American architect, interior designer, city planner, and developer. Mizner specialized in Mediterranean Revival architecture in California, New York, and Florida during the early 20th century and founded Mizner Industries, Inc. Mizner was the second youngest son born to Lansing Bond Mizner and Ella Watson Mizner. His father was an accomplished lawyer, politician, and landowner, later becoming the American ambassador to five republics in Latin America that are now Guatemala, San Salvador, Nicaragua, Panama, and Costa Rica. Travelling internationally with his father, Addison became fluent in Spanish and was inspired by the 16th- and 17th-century Spanish architecture of Central America. After moving to San Francisco in 1890, he attended Boones University in Berkeley. He continued his education at the University of Salamanca in Spain in 1892–3. Returning to the USA he began his professional training in San Francisco as an apprentice draftsman in 1894 with the firm of Willis J. Polk, becoming a full partner with the firm in ...


Jean A. Follett

(b Boston, MA, 1842; d Boston, MA, 1910).

American architect, stained-glass designer, furniture designer, and photographer. Preston was the son of Jonathan Preston (1801–88), a successful builder in Boston. William completed a year’s study at the Lawrence Scientific School in Cambridge, MA (later incorporated into Harvard University), and then went to Paris where he enrolled briefly in the Atelier Douillard. He returned to Boston in 1861 to work with his father, with whom he remained in partnership until the latter’s death. William then practised independently until his own death.

Preston was a prolific architect, designing over 740 buildings in the course of a career spanning 50 years. His early work was in the French Renaissance style, as seen in his Boston Society of Natural History building (1861–4), a tripartite structure with its floor levels arranged to equate with the proportions of the base, shaft, and capital of a Classical column. It has monumental Corinthian columns and pilasters and a central pediment flanked by a balustraded parapet. He worked in a typically eclectic manner during the 1870s and became an extremely fine designer in the Queen Anne Revival style in the 1880s and early 1890s. The varied massing, stained-glass windows, terracotta, moulded brick, and carved-wood detail of the John D. Sturtevant House (...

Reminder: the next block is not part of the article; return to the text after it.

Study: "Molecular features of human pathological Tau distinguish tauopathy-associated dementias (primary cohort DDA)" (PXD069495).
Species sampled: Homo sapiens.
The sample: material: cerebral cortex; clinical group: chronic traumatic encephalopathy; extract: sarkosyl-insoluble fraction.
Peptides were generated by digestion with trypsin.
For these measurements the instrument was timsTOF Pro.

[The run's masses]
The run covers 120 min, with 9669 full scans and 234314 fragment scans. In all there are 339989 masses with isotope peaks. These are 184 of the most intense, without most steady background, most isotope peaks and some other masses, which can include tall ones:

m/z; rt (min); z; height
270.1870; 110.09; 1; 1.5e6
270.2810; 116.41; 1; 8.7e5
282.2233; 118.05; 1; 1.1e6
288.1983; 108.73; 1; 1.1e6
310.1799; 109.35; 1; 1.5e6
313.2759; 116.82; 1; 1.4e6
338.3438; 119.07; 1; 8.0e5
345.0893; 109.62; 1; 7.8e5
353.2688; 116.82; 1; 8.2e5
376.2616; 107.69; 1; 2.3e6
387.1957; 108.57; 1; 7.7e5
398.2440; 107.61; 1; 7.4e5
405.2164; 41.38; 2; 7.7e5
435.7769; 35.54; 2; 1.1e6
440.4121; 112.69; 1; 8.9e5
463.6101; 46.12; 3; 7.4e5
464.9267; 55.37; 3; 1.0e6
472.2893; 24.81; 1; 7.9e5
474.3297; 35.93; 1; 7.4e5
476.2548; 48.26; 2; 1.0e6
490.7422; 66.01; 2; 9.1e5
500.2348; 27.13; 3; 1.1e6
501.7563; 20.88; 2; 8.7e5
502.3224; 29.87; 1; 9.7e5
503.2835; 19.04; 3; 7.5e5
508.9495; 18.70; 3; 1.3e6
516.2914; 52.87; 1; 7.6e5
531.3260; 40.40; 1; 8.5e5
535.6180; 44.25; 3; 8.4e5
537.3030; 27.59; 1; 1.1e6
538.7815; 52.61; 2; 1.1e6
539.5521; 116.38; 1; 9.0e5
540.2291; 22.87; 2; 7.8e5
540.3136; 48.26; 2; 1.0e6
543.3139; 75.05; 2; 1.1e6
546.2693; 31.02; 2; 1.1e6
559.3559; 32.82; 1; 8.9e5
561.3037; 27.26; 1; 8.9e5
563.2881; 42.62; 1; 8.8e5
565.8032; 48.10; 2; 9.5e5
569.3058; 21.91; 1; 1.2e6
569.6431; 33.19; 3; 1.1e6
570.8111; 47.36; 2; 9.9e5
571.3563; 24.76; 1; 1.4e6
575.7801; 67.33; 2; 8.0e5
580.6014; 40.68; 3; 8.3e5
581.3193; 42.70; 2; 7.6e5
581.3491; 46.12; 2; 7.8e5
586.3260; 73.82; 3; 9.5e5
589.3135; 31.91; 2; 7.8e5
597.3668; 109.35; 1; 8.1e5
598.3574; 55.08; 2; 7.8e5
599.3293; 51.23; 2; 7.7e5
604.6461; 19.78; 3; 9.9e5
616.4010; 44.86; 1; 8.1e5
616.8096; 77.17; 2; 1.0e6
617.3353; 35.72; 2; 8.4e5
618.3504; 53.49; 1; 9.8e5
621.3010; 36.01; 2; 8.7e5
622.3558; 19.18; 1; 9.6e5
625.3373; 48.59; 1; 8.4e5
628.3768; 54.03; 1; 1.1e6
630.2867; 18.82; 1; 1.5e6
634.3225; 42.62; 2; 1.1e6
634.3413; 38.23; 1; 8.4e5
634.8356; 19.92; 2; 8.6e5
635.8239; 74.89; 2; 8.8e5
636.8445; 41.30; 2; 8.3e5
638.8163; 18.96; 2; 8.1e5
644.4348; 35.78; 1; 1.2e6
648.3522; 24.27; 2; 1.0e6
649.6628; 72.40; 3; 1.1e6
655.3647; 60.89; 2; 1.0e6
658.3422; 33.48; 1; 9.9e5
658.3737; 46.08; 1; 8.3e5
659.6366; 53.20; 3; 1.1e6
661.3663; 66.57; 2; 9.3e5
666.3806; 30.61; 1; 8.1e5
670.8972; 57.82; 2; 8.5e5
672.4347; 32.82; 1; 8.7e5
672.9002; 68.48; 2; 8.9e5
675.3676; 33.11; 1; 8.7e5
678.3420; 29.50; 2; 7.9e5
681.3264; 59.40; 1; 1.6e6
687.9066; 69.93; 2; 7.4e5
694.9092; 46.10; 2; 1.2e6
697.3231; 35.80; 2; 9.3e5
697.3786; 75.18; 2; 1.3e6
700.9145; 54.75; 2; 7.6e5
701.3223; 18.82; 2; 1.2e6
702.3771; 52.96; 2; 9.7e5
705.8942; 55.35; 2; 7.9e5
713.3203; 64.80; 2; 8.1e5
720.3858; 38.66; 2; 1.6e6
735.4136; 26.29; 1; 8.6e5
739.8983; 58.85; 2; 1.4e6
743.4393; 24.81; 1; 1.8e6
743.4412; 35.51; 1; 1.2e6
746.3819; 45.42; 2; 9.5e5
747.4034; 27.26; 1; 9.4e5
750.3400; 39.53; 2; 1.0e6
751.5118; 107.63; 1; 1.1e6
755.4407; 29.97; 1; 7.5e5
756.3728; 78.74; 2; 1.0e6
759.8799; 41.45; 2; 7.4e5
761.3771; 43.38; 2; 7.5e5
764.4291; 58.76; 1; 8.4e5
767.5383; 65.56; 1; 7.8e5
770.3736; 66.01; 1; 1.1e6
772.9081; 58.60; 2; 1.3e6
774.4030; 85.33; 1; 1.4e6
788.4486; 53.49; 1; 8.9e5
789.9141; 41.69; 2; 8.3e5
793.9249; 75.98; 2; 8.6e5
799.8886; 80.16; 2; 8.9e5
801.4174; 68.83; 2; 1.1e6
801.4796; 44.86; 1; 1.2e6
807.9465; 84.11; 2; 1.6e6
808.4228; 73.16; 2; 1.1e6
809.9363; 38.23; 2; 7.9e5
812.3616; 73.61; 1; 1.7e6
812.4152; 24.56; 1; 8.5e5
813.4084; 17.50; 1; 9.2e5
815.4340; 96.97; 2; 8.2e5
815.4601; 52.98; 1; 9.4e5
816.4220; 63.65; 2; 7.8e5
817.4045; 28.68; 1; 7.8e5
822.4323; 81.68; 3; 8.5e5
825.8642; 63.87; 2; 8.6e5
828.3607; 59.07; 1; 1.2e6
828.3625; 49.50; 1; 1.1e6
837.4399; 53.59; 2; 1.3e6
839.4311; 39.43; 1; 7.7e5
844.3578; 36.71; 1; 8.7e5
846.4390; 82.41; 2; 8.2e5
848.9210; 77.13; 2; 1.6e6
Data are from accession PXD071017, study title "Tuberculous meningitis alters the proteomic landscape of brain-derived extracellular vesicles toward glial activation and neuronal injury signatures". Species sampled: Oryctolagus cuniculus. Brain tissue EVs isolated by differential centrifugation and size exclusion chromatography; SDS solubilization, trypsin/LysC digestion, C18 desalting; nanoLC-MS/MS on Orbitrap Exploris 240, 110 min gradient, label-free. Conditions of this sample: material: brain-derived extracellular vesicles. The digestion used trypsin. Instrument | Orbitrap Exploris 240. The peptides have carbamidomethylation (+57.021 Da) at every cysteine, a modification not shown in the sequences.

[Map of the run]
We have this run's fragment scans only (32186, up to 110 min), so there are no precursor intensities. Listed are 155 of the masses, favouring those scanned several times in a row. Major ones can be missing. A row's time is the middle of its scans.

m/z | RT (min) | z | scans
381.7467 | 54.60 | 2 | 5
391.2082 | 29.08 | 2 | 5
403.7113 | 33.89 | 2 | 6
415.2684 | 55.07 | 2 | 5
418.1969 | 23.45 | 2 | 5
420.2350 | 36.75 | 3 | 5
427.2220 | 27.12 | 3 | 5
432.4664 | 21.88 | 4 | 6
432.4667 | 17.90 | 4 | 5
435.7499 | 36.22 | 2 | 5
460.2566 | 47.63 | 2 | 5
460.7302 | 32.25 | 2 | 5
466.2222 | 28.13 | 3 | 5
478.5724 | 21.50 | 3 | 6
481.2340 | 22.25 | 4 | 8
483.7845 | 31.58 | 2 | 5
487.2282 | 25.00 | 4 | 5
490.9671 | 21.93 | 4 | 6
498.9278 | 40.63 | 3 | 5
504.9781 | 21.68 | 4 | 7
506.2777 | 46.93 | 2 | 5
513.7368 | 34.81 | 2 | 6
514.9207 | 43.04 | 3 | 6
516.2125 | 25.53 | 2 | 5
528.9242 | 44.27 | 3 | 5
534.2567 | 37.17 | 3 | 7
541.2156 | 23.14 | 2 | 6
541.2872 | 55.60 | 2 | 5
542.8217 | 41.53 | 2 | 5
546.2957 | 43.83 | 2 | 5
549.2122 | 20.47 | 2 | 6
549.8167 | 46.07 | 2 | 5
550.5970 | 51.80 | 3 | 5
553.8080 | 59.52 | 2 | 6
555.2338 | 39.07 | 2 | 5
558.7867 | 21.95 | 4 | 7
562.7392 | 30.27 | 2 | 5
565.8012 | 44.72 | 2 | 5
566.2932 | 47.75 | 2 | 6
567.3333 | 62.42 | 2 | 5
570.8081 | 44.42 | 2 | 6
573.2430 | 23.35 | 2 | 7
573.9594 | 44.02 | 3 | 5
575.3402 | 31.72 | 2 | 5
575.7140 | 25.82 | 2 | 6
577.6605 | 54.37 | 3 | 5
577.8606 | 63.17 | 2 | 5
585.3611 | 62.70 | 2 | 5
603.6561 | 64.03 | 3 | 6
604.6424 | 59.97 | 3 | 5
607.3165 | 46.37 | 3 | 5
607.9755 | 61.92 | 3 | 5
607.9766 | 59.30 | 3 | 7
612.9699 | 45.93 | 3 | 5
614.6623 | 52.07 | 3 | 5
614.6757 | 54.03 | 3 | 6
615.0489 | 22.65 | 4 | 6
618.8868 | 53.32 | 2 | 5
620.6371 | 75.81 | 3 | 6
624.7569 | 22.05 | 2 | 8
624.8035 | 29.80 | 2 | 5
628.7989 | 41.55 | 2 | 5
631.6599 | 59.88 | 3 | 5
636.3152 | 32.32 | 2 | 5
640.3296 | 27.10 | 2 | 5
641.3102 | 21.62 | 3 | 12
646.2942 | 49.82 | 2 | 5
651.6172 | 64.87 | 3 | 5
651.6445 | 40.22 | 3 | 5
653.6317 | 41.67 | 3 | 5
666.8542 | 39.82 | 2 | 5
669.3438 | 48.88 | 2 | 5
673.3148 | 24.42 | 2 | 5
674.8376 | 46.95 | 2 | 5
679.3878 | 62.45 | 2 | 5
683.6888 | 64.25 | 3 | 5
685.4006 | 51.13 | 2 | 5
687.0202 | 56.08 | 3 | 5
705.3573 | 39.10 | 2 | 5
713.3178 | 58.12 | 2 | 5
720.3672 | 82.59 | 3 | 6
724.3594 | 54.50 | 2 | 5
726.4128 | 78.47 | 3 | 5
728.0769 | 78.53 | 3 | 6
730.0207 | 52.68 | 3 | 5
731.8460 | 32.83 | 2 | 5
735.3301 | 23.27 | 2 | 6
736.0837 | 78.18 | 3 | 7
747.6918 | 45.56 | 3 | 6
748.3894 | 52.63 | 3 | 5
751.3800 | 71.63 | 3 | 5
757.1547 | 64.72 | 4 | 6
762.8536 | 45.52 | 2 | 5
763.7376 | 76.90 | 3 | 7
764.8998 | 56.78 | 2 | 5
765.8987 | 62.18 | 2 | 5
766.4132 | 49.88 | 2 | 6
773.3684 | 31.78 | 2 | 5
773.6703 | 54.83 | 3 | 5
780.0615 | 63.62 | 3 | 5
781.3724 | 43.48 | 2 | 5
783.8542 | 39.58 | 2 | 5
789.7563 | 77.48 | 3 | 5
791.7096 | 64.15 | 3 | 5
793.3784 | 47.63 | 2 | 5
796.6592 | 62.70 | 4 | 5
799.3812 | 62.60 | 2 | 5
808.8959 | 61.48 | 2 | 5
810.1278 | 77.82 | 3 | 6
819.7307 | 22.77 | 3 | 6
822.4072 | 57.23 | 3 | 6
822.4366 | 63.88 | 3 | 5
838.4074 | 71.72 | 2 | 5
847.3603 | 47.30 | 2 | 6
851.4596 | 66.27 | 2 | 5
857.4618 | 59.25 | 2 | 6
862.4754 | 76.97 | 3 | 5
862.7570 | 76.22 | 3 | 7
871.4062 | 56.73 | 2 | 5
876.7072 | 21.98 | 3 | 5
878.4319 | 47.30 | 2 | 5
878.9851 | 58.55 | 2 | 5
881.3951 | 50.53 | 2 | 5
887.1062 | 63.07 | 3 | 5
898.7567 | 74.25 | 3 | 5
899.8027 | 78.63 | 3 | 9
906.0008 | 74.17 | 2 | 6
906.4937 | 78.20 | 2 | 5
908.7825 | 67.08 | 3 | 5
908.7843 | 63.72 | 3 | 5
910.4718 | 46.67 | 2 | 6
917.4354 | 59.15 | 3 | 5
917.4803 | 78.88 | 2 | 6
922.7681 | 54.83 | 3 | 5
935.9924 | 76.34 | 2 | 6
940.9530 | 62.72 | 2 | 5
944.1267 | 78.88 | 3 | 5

revised by Margaret Barlow

A renewed interest among artists, writers, and collectors between c. 1820 and 1870 in Europe, predominantly in France, in the Rococo style in painting, the decorative arts, architecture, and sculpture. The revival of the Rococo served diverse social needs. As capitalism and middle-class democracy triumphed decisively in politics and the economy, the affluent and well-born put increasing value on the aristocratic culture of the previous century: its arts, manners and costumes, and luxury goods.

Among the earliest artists in the 19th century to appreciate and emulate 18th-century art were Jules-Robert Auguste (1789–1830), R. P. Bonington, Eugène Delacroix, and Paul Huet. For these young artists the Rococo was a celebration of sensual and sexual pleasure and a product of a free and poetic imagination. Looking particularly at the work of Watteau, they sought to reproduce the Rococo capacity for lyrical grace, its sophisticated understanding of colour, and its open, vibrant paint surfaces in their work. These qualities can be seen in such re-creations of 18th-century scenes as Eugène Lami’s ...